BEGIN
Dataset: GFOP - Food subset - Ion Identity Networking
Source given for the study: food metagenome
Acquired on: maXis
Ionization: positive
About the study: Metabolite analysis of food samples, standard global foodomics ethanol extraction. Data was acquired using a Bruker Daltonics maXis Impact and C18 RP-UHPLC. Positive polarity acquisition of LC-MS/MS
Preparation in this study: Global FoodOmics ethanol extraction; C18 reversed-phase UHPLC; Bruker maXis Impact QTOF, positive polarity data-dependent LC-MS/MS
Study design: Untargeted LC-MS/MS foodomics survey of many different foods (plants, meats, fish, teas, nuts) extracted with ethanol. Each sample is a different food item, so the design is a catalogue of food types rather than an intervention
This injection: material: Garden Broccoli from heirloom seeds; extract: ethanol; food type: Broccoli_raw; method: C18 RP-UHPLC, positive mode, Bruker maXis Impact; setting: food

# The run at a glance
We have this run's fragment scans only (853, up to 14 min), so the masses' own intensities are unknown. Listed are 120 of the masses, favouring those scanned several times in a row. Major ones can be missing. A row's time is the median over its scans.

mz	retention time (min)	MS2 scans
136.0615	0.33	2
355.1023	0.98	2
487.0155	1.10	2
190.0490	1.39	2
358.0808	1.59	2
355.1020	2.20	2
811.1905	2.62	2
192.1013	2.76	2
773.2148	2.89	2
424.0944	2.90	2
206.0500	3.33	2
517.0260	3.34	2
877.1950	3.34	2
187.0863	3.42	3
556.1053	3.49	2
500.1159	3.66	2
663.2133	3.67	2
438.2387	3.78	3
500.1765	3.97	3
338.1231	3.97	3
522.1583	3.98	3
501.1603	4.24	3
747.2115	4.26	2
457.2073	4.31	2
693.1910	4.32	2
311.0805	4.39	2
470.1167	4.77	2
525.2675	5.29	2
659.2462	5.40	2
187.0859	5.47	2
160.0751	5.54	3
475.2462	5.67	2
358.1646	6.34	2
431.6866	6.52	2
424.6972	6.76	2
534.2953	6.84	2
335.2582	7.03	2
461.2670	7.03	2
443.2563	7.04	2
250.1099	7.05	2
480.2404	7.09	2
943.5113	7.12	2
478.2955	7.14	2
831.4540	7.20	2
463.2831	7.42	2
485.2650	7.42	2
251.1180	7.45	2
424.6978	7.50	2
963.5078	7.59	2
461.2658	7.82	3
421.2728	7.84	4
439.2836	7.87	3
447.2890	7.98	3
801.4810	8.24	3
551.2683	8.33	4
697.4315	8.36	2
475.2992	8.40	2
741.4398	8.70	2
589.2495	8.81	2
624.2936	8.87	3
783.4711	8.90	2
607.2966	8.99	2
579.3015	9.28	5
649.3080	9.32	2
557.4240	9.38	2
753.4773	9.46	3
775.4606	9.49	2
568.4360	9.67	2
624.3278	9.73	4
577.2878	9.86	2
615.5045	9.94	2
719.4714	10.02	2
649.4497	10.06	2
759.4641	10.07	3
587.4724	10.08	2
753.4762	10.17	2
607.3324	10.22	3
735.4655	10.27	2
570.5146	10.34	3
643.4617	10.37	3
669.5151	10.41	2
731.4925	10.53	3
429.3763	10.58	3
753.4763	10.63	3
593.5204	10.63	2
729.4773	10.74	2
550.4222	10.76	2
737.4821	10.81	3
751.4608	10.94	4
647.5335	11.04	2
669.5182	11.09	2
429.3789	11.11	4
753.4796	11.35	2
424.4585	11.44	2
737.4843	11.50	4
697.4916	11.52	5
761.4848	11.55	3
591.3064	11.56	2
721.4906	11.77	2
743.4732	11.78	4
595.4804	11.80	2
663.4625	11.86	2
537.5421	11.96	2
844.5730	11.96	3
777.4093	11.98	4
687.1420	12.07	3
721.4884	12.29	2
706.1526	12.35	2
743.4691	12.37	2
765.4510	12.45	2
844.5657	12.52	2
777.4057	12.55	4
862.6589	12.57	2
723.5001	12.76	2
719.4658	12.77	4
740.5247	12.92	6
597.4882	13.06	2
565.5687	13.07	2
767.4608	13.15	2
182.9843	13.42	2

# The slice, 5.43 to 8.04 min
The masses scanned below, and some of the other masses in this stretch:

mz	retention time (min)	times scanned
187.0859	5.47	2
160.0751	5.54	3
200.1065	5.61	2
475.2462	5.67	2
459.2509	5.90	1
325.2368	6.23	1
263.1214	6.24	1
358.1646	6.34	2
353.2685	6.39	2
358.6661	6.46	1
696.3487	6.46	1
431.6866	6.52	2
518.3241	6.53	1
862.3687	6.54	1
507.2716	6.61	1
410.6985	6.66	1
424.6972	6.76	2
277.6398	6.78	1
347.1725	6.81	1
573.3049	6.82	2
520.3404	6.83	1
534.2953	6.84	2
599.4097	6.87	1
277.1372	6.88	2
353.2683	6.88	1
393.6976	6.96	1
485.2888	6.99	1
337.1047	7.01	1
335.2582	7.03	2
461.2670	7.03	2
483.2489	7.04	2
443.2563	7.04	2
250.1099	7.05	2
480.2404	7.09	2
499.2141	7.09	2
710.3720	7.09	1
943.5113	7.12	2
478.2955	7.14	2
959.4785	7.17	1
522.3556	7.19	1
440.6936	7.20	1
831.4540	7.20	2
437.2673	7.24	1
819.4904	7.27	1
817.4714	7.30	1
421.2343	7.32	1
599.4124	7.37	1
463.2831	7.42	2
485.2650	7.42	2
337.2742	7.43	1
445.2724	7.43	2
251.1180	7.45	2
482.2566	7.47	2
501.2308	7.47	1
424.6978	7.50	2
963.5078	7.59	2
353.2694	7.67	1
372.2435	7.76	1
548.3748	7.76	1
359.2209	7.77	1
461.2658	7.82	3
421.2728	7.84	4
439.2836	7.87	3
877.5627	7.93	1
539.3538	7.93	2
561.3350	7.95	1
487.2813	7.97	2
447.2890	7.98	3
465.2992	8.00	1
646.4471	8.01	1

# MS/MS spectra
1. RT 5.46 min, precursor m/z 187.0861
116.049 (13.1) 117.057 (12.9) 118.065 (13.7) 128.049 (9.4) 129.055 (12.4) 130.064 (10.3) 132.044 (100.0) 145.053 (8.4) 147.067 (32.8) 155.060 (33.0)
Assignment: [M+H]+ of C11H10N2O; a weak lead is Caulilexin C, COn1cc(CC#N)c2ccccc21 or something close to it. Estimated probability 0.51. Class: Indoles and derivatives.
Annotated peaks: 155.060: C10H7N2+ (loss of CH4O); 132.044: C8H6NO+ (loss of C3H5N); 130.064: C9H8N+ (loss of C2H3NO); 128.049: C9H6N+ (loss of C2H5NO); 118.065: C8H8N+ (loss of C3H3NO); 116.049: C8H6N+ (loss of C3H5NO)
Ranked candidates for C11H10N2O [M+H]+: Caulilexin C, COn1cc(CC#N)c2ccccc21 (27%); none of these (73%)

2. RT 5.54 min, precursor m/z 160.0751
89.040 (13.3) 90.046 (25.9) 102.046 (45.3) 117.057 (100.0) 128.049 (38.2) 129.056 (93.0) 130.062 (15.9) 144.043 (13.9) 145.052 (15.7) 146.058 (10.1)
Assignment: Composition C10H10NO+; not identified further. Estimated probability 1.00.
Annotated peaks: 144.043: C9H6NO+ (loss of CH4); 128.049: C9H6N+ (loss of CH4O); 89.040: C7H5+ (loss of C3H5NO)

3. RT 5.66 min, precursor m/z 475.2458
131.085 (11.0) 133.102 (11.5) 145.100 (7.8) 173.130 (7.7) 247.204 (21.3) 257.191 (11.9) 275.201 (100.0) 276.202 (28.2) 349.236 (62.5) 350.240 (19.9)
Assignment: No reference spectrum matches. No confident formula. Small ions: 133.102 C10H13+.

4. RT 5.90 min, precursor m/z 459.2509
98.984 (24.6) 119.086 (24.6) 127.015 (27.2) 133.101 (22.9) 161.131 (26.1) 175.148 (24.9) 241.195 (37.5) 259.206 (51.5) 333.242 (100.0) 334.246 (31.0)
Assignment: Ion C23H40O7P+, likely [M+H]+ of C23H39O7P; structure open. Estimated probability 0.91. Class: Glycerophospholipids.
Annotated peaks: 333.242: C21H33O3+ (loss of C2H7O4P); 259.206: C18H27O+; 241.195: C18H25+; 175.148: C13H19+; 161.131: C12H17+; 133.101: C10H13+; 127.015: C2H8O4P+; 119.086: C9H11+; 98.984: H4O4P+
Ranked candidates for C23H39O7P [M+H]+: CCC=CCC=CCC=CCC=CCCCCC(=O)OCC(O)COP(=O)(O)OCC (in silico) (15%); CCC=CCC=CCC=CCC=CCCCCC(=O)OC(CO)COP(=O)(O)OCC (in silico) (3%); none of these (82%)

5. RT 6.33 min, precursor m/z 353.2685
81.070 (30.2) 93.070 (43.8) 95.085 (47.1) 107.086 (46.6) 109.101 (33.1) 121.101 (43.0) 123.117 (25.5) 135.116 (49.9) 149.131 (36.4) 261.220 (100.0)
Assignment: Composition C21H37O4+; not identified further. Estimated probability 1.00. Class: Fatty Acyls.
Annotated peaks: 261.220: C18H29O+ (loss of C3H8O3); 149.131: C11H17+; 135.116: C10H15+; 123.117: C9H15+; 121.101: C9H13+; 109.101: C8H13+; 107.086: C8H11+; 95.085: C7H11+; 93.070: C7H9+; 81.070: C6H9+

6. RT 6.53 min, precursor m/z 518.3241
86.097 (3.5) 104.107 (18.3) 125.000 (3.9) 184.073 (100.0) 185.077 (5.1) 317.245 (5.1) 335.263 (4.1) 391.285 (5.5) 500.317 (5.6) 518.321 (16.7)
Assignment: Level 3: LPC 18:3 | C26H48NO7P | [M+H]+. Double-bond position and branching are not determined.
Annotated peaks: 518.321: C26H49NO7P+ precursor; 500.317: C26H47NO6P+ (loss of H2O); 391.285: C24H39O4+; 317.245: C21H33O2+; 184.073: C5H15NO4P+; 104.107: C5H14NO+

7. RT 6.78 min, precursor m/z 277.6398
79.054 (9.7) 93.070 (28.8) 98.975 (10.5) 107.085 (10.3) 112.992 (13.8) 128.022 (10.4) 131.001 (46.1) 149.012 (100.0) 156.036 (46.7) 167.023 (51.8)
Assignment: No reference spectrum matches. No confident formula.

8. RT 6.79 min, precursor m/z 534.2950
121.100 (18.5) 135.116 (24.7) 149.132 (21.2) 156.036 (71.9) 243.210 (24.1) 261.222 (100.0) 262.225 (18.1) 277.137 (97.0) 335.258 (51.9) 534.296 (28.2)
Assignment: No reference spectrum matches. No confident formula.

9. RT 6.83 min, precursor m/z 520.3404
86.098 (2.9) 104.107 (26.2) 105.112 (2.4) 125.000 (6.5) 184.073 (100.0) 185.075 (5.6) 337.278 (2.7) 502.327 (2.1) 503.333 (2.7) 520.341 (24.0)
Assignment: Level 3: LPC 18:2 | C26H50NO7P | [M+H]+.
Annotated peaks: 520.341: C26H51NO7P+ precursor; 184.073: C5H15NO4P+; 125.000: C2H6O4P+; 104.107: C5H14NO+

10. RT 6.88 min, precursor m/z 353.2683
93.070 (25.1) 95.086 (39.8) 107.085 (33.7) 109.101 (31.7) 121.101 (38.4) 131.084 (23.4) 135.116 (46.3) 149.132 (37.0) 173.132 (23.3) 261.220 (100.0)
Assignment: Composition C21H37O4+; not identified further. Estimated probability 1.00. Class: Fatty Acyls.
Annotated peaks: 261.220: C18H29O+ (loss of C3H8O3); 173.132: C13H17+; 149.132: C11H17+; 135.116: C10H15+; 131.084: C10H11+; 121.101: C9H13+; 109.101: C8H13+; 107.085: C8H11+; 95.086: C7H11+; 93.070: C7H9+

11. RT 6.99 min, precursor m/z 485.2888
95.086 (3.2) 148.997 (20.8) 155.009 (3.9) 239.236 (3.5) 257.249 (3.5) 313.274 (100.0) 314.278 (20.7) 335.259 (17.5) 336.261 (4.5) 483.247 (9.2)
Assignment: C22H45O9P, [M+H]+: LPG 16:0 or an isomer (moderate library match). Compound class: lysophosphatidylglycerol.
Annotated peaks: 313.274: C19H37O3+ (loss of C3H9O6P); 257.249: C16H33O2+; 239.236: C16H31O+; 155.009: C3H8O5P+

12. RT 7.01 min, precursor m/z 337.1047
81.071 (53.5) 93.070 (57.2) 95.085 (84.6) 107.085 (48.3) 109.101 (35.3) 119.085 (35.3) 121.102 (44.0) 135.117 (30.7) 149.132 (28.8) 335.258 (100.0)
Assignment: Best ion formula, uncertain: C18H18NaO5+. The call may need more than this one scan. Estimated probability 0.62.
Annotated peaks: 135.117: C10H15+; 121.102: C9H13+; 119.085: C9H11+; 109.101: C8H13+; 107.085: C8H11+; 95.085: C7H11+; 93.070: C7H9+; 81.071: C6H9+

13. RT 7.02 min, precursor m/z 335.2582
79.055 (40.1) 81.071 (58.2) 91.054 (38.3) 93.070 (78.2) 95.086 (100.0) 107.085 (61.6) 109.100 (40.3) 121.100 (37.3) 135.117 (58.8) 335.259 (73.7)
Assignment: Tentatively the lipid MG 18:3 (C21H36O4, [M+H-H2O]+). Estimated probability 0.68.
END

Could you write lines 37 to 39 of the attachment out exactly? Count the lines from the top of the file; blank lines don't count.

311.0805	4.39	2
470.1167	4.77	2
525.2675	5.29	2